HBK4 - Interdisciplinary co-operation
HBK4 - Interdisciplinary Cooperation
The EVTA project profited greatly from interdisciplinary cooperation with media and art education experts, software developers, voice researchers and colleagues from medical professions. Seldom do voice teachers have the opportunity to pose their questions to researchers and doctors. Especially the results of the Interdisciplinary Forum will affect the relationship between voice teachers and related disciplines on a long-term basis.
4.1. Media Expertise
4.1.1. Notes on Comments by Dr. Marie-Christine Bordeaux, on using digital technology in teaching (PDF, 42 KB)
Summarized by Prof. Norma Enns, Feb. 2011
Dr. Marie-Christine Bordeaux, from Grenoble, France is a researcher into the effects of digital technologies in the learning environment. She was invited to be an observer of the EVPW#4 in Ljubljana, Slovenia in Feb. 2011. Her observations and remarks regarding what she observed were summarized in English and German from the original French. (Click here to continue...)
- Technology means using new objects in traditional ways
- The real and virtual worlds are not opposites
- Pay attention to the influence of the power of social practise.
- One of the problems with spectrograms...
- Analyse what happens between argumentative, expressive and informative communication.
- Finding creativity
- Working with media
Natalie Desting, Cand.Scient Medialogy, Aalborg University Copenhagen,Denmark
State of Use
Last semester, my research project was focused locally, and I discovered that Danish singing teachers don’t use singing software that much. I was curious to find out why that was the case. With the participation in the EVTA Conference, I have seen that it is an international issue as well, as most teachers present at the conference were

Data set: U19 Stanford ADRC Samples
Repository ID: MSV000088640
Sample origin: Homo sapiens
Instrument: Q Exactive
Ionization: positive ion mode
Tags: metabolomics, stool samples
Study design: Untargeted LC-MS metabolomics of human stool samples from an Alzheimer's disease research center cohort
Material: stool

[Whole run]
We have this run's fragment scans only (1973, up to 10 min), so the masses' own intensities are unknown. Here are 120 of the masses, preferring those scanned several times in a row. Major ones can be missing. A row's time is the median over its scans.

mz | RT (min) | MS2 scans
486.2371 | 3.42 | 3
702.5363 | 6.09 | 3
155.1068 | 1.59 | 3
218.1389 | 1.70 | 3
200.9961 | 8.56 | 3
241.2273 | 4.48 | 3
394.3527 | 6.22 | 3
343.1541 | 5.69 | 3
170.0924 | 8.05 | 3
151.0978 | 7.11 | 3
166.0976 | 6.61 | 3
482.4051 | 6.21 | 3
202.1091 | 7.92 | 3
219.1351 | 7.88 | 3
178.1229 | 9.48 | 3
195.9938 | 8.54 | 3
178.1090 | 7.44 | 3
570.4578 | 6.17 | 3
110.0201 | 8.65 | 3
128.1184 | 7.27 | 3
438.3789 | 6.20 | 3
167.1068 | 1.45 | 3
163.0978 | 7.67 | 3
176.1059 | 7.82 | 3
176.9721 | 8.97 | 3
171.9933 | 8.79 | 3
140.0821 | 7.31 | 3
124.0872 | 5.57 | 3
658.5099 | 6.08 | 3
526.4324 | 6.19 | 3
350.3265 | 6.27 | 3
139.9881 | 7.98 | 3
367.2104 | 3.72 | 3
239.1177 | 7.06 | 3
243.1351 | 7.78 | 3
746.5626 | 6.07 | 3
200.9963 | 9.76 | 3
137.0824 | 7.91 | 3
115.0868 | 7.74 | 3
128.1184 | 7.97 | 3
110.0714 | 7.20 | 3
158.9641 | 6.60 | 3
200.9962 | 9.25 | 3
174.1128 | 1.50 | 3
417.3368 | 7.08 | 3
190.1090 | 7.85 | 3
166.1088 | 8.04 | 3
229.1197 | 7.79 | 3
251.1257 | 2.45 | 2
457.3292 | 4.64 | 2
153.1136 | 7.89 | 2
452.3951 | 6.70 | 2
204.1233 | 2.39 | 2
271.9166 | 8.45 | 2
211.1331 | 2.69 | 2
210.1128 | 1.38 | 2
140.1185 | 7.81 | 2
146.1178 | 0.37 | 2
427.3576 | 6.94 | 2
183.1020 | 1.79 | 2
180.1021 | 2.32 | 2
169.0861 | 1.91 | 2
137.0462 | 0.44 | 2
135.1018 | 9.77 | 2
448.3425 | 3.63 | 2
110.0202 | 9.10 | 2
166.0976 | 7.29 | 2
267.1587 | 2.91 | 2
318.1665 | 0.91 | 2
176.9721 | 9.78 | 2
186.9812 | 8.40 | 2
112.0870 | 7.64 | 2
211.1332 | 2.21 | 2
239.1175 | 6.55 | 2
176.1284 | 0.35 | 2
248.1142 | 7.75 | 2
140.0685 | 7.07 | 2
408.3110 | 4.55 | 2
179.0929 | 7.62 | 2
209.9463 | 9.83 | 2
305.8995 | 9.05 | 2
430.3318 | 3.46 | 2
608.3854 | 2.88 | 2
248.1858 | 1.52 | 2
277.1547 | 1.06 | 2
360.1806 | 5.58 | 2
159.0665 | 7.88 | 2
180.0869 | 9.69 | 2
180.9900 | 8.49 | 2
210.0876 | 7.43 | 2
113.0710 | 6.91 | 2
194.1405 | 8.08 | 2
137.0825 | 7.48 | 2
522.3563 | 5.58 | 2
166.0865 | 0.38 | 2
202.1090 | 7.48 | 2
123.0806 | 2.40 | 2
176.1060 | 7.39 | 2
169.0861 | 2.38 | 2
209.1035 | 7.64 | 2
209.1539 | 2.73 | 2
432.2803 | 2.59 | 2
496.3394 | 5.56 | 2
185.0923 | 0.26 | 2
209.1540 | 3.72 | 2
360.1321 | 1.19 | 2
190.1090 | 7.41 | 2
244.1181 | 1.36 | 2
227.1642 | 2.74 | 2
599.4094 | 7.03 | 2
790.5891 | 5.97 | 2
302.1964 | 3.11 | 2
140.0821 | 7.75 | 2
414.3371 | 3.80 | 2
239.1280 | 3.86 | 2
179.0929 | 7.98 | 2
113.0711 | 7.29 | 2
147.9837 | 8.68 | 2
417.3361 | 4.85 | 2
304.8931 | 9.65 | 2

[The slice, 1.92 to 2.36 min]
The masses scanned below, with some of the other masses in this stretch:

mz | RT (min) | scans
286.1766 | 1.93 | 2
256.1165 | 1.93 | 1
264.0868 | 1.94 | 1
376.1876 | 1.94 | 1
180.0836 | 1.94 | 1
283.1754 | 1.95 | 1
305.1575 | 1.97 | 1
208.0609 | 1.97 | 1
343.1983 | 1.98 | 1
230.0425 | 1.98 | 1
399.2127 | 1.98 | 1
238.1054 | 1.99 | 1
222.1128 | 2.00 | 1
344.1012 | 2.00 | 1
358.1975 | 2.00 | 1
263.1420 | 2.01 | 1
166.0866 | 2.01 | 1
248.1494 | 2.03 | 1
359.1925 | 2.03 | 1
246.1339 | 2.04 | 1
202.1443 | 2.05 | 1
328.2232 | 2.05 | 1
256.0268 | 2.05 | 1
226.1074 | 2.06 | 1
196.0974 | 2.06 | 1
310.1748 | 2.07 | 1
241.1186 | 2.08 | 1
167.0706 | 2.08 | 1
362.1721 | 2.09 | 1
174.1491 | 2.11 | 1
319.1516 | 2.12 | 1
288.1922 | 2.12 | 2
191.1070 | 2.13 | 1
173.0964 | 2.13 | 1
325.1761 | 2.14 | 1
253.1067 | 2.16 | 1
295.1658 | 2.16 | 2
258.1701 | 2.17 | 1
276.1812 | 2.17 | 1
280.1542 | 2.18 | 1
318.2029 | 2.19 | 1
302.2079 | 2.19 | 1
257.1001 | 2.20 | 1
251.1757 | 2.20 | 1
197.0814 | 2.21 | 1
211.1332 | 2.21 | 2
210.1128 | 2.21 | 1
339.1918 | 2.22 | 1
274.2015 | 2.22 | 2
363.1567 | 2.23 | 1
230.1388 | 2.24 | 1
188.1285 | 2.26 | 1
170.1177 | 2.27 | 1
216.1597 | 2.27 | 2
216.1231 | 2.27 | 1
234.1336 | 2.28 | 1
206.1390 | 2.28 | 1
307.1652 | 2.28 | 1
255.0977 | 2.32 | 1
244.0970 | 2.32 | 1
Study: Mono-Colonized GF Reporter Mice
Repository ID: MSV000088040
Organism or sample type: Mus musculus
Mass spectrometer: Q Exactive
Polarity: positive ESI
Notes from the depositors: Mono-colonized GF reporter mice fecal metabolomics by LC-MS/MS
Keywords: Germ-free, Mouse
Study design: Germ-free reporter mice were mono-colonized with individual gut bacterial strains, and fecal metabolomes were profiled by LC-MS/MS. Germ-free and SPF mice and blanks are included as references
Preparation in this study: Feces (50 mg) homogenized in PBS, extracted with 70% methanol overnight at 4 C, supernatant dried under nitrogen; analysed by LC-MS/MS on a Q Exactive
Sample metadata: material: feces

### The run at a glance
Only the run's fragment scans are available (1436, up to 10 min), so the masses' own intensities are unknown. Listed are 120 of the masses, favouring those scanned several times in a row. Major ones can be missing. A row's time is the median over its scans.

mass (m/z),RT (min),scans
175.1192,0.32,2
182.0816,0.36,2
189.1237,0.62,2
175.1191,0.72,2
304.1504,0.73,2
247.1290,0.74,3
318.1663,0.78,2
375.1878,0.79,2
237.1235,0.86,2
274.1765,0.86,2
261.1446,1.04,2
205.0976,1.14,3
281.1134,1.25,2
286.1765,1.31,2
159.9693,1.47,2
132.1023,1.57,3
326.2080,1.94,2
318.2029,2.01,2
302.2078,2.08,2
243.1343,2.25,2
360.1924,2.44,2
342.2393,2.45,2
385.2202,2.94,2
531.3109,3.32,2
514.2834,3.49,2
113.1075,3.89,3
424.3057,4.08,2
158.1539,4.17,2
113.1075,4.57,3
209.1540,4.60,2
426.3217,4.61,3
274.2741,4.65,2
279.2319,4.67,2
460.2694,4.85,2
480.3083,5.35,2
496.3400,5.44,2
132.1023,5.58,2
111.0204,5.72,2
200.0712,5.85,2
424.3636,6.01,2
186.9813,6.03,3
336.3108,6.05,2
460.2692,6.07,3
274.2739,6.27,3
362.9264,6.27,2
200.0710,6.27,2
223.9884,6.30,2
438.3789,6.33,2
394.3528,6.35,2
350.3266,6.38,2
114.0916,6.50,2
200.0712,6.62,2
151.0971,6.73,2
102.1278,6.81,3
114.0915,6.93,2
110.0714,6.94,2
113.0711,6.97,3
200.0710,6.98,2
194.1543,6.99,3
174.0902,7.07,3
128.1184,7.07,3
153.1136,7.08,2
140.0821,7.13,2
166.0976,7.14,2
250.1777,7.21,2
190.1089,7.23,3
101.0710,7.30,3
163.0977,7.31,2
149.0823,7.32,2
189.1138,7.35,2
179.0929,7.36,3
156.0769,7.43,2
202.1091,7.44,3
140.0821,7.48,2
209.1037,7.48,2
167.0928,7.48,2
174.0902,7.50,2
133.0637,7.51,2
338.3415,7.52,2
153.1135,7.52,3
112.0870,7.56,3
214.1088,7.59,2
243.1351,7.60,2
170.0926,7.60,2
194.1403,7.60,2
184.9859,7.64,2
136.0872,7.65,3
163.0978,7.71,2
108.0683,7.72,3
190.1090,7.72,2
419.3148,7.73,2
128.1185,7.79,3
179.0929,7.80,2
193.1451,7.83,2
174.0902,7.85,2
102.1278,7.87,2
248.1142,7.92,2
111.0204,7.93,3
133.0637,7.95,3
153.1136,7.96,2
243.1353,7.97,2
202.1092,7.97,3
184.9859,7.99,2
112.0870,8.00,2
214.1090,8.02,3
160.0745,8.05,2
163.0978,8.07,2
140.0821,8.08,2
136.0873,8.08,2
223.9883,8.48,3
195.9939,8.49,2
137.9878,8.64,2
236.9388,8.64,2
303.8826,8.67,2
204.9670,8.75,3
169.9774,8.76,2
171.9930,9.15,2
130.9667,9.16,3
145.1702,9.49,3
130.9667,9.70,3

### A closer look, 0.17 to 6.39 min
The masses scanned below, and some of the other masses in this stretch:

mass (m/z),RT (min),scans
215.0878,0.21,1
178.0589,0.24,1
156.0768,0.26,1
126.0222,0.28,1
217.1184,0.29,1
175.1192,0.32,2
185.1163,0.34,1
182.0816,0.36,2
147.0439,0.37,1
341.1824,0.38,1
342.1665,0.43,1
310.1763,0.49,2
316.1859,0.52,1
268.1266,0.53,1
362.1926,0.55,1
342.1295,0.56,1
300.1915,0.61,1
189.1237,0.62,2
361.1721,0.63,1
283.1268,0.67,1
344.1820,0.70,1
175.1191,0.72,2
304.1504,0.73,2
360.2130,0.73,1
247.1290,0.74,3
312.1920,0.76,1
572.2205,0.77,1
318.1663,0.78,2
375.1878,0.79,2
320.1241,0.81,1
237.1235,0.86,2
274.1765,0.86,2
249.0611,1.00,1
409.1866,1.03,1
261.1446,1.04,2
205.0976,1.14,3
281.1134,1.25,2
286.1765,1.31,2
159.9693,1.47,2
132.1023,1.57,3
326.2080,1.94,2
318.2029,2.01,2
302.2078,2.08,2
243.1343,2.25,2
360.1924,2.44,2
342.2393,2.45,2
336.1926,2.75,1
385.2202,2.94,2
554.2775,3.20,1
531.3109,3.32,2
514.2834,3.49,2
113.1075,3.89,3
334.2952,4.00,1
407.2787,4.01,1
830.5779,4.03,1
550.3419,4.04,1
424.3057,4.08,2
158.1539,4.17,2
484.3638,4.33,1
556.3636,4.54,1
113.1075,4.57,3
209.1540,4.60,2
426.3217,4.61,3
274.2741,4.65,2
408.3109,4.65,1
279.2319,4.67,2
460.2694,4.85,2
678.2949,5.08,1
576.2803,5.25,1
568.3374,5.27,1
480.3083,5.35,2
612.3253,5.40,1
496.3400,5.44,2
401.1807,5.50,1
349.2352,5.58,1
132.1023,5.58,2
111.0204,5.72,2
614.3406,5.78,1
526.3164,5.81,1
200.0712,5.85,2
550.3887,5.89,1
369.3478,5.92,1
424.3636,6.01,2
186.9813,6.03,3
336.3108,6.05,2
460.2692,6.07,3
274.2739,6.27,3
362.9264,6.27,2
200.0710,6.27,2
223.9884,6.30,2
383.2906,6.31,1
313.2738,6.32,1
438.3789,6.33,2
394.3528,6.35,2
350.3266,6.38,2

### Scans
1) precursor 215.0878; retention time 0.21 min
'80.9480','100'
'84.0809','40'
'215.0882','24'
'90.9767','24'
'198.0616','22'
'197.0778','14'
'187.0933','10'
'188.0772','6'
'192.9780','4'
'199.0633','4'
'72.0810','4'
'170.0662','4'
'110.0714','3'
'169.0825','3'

unfamiliar to the use of technology in their teaching. (Click here to continue.....)
4.1.3. ICT (Information and Communication Technology in Teaching/Learning: A Few Guidelines For An Approach Based on Reasoning and Reason. (PDF, 744 KB)
Françoise Demaizière, translated by Steven Lawrence
Presentation at the conference in Paris,France on March 17, 2011 entitled "Tice in teaching music: strong points and limitations" organized by Ariam Ile de France.
The transcript of the presentation appeared as an article in the Journal of AFPC-EVTA France (n° 18, published in October 2011)
- Introduction - A few recurrent reactions
- Technologies: what are we exactly talking about?
- Short historical panorama - In the beginning: CAT (Computer Assisted Teaching)
- The following period - the 70s and the 80s
- The 90s and the following years
- Enduring characteristics
The article defines and places current and past 20th century terminology regarding Information and Communication Technology within a pedagogical teaching and learning context. The author cautions assuming "new Trends" will make teaching "easier or better" and argues that teachers should rely on their own experience in deciding when and how to adapt using "new" technologies in a changing and evolving teaching environment. (Click here for the complete article)